How PMG's Alli Data Platform Tailors Madewell's Media Strategy

Inside the tech platform that also won over Nike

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Note: This story is part of an series covering agencies’ audience management platforms. Previously, Adweek reported on Omnicom’s Omni, Horizon Media’s blu. Havas’ Converged and Publicis’ Epsilon PeopleCloud.

Madewell, according to its CMO Derek Yarbrough, was one of the first omnichannel brands. Upon its launch 12 years ago, it stood up ecommerce and brick and mortar stores in tandem, with two equally important goals in mind: customer acquisition and retention.

Nascent DTC companies were at the time, “single-mindedly focused on acquisition,” said the Yarbrough. By contrast, Madewell wanted to nurture long-term customer relationships that often began in its stores. A successful customer evolution could mean converting in-person customers to website shoppers, and vice versa. It required a complex multitouch strategy, and, Yarbrough admitted, Madewell’s technology stack wasn’t as advanced back then as it should have been.

When the brand partnered with the independent Fort Worth, Texas-based agency PMG almost eight years ago, the agency’s technology stack quickly became Madewell’s boon. Madewell had relied on its sister company, J.Crew’s, legacy system, but PMG’s technological process pushed Yarbrough and his team to “clean up our own act,” he said.

“Part of our journey for Madewell was also to be the guinea pig that let J.Crew also advance its technology efforts,” he added. Such efforts paid off for both Madewell and PMG, considering the agency’s ability to nab other high-profile retail clients.

PMG grew its reputation as a tech-infused agency last year when it won Nike‘s U.S. media account. It was a significant chunk of business worth between $300 and $400 million, a source with knowledge of the Nike review told Adweek last July. PMG enjoyed success prior to the win, having received Adweek’s 2021 Breakthrough Media Agency of the Year award, but capturing Nike solidified the indie’s place as a major holding company contender.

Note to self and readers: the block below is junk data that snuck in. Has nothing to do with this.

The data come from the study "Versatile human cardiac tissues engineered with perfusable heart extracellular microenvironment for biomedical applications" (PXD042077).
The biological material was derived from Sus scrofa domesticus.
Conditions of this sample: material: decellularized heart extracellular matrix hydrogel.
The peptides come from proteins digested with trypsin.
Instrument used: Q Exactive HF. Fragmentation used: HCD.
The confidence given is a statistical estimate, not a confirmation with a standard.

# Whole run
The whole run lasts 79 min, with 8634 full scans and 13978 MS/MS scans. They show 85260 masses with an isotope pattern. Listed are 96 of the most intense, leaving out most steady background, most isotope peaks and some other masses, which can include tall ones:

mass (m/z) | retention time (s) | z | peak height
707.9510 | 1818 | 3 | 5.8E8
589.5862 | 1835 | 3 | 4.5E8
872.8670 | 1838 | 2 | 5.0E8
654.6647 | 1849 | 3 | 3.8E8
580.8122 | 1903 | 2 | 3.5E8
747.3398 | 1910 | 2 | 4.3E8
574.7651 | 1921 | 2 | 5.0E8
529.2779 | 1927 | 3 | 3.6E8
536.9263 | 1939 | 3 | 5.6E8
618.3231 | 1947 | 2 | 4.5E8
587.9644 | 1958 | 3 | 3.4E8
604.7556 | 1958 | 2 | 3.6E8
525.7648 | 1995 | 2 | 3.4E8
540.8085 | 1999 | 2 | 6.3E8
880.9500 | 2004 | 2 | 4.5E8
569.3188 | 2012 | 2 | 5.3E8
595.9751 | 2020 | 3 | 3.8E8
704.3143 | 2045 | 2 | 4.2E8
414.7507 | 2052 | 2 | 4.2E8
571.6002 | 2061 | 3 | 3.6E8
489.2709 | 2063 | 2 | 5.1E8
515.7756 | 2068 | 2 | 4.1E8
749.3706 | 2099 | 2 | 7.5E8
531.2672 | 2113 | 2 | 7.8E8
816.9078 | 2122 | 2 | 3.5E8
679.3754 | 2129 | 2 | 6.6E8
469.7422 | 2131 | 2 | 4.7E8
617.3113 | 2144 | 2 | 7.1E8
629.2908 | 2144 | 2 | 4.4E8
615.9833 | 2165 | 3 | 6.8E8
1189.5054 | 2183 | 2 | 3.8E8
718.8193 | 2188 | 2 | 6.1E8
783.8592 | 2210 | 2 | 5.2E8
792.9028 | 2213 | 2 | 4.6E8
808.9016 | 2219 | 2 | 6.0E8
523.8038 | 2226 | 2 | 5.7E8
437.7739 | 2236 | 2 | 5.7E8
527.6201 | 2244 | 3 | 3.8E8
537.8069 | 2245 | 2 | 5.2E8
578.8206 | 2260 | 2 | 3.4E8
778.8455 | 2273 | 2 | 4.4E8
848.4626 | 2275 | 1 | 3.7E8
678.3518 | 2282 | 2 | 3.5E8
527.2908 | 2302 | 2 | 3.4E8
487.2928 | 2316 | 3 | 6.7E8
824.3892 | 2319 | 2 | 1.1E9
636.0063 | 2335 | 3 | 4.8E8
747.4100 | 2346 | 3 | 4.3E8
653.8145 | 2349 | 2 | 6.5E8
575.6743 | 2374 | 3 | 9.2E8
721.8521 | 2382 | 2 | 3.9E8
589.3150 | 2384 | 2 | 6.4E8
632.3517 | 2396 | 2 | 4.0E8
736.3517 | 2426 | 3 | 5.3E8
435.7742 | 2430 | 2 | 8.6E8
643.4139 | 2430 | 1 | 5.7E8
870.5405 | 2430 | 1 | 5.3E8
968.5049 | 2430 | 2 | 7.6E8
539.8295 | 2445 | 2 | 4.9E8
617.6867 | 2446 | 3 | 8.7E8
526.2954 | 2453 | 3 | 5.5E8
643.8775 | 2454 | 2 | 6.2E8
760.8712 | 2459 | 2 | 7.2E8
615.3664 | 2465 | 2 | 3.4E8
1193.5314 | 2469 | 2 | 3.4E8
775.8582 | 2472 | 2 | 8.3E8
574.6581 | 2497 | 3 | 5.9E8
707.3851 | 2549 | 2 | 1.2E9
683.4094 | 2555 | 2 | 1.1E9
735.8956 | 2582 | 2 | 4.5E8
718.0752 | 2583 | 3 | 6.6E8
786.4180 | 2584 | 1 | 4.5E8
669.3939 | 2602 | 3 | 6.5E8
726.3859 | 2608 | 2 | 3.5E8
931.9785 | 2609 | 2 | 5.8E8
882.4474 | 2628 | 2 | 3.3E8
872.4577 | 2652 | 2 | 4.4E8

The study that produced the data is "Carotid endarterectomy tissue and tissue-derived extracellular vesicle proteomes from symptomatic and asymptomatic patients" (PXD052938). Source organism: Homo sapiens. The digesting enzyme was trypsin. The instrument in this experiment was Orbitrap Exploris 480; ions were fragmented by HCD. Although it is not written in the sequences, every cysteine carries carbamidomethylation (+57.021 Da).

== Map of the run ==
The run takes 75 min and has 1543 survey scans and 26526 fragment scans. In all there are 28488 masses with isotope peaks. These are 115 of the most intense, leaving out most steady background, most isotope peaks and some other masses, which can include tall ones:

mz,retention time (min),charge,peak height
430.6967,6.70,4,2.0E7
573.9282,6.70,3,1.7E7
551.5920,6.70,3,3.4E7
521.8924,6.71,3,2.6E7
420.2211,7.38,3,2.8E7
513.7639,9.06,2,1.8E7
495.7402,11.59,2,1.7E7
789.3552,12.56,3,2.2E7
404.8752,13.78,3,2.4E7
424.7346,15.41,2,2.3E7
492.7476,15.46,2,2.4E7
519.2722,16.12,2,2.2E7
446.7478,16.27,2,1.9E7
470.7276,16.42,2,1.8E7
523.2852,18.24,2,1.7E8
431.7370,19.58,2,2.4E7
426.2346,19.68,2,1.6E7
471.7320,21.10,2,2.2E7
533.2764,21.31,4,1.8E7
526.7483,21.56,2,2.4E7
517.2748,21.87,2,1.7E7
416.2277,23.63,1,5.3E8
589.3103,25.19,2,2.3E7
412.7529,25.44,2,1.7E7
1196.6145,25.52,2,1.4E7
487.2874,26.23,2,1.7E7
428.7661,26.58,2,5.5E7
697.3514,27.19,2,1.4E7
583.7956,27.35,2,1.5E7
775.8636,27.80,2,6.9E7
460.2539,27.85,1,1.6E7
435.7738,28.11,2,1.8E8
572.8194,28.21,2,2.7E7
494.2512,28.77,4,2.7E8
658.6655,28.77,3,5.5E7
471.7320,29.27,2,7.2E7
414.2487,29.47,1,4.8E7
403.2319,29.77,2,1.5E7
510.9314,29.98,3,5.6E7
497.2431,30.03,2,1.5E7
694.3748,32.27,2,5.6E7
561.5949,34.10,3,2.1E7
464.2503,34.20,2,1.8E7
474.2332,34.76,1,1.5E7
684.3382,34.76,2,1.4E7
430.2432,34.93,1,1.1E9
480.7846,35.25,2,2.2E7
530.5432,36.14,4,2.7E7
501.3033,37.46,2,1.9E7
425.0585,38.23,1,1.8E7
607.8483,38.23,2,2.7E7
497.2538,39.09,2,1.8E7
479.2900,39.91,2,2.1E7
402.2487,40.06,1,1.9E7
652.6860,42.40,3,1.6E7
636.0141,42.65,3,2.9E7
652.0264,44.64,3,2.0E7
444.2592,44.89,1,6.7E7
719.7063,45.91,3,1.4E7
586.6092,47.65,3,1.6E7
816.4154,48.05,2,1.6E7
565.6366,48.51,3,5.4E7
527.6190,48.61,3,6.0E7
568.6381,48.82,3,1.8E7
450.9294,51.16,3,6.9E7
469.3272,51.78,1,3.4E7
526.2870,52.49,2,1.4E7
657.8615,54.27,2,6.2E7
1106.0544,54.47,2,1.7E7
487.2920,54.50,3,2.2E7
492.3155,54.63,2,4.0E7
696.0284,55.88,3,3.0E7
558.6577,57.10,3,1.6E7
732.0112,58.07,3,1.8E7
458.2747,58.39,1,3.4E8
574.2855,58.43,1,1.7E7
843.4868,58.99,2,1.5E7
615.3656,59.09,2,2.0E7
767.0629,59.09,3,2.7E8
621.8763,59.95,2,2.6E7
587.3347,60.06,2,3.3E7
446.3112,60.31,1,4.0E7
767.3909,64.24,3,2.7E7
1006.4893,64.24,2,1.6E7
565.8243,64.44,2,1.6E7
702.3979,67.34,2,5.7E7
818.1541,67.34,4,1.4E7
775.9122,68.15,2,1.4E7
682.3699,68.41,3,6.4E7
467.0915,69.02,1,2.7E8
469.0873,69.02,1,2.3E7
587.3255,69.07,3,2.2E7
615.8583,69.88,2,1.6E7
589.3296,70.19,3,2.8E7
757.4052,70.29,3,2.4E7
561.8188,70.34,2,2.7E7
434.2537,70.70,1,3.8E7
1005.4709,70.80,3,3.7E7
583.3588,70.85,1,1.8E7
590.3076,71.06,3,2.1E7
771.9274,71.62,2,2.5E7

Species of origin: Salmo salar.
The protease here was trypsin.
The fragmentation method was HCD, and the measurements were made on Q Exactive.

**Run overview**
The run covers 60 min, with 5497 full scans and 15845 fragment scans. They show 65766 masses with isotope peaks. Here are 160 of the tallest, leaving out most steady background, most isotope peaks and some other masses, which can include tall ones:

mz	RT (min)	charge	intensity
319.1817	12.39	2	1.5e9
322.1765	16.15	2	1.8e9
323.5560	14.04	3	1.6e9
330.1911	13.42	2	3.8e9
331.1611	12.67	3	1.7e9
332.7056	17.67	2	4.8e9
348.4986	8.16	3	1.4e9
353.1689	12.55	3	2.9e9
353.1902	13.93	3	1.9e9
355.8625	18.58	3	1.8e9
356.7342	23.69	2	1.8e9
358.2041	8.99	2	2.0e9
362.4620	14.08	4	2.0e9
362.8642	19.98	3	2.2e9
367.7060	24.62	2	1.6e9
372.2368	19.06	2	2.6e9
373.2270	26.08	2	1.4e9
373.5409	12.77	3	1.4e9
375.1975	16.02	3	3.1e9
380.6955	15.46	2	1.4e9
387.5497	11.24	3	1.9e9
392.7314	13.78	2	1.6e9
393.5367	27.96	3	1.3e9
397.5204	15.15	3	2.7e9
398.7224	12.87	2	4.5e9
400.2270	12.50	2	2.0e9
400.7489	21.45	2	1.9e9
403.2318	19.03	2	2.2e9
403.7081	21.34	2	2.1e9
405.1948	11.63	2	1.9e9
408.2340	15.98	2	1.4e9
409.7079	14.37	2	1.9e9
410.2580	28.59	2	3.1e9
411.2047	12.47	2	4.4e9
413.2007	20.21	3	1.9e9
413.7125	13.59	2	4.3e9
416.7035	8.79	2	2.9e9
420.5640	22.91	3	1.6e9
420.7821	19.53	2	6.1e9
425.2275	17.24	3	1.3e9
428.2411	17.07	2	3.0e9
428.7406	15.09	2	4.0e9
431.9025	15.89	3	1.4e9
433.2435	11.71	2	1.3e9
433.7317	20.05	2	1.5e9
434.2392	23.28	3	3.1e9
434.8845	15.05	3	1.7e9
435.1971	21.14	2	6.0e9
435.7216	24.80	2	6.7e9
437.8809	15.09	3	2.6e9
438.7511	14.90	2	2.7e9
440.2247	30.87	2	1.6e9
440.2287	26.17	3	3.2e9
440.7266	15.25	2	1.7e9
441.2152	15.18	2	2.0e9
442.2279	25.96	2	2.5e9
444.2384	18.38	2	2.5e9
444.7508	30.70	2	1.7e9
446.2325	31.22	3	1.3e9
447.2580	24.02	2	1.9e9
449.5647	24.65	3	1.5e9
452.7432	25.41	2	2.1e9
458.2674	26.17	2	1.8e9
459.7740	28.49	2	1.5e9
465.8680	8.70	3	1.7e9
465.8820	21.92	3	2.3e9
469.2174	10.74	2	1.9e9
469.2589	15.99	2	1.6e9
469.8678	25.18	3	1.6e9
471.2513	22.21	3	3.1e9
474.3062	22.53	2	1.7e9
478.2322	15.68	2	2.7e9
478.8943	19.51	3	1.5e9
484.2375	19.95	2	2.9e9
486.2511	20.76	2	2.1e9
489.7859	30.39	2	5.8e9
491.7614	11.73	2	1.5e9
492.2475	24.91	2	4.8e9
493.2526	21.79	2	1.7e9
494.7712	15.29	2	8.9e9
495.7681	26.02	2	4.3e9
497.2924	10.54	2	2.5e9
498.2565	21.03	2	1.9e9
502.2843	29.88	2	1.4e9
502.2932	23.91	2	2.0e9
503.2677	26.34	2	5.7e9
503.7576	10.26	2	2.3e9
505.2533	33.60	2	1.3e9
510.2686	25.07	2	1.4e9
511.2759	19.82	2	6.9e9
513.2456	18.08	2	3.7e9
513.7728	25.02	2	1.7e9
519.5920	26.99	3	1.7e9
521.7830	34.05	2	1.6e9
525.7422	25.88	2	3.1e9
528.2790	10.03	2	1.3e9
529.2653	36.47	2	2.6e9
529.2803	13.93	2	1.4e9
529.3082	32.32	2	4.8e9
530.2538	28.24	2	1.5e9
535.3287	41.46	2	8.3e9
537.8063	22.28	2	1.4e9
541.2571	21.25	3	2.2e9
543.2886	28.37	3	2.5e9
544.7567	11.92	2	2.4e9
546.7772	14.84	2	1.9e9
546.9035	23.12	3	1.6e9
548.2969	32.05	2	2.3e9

PMG had shown off its proprietary technology platform, called Alli, to Nike during the review. Almost every holding company that vied for the Nike business—GroupM, Omnicom Media Group, Dentsu Media, IPG Mediabrands and Stagwell Media Network—has something like Alli. But, Nike’s decision implied that the indie’s platform had, at minimum, enough power to challenge holding company-level technology investments.

Achieving scalability and automation

Today, Madewell’s media ecosystem evolves largely around Alli. Like all agencies’ advanced audience management platforms, Alli gleans insights from the audience data it ingests, which PMG leverages to inform campaign strategy. Planners develop segments within the platform and deploy those audiences to be activated on Alli-integrated DSPs or media platforms. This campaign-planning technology is now table stakes among major industry players, but many others are without Alli’s user-friendly campaign management features.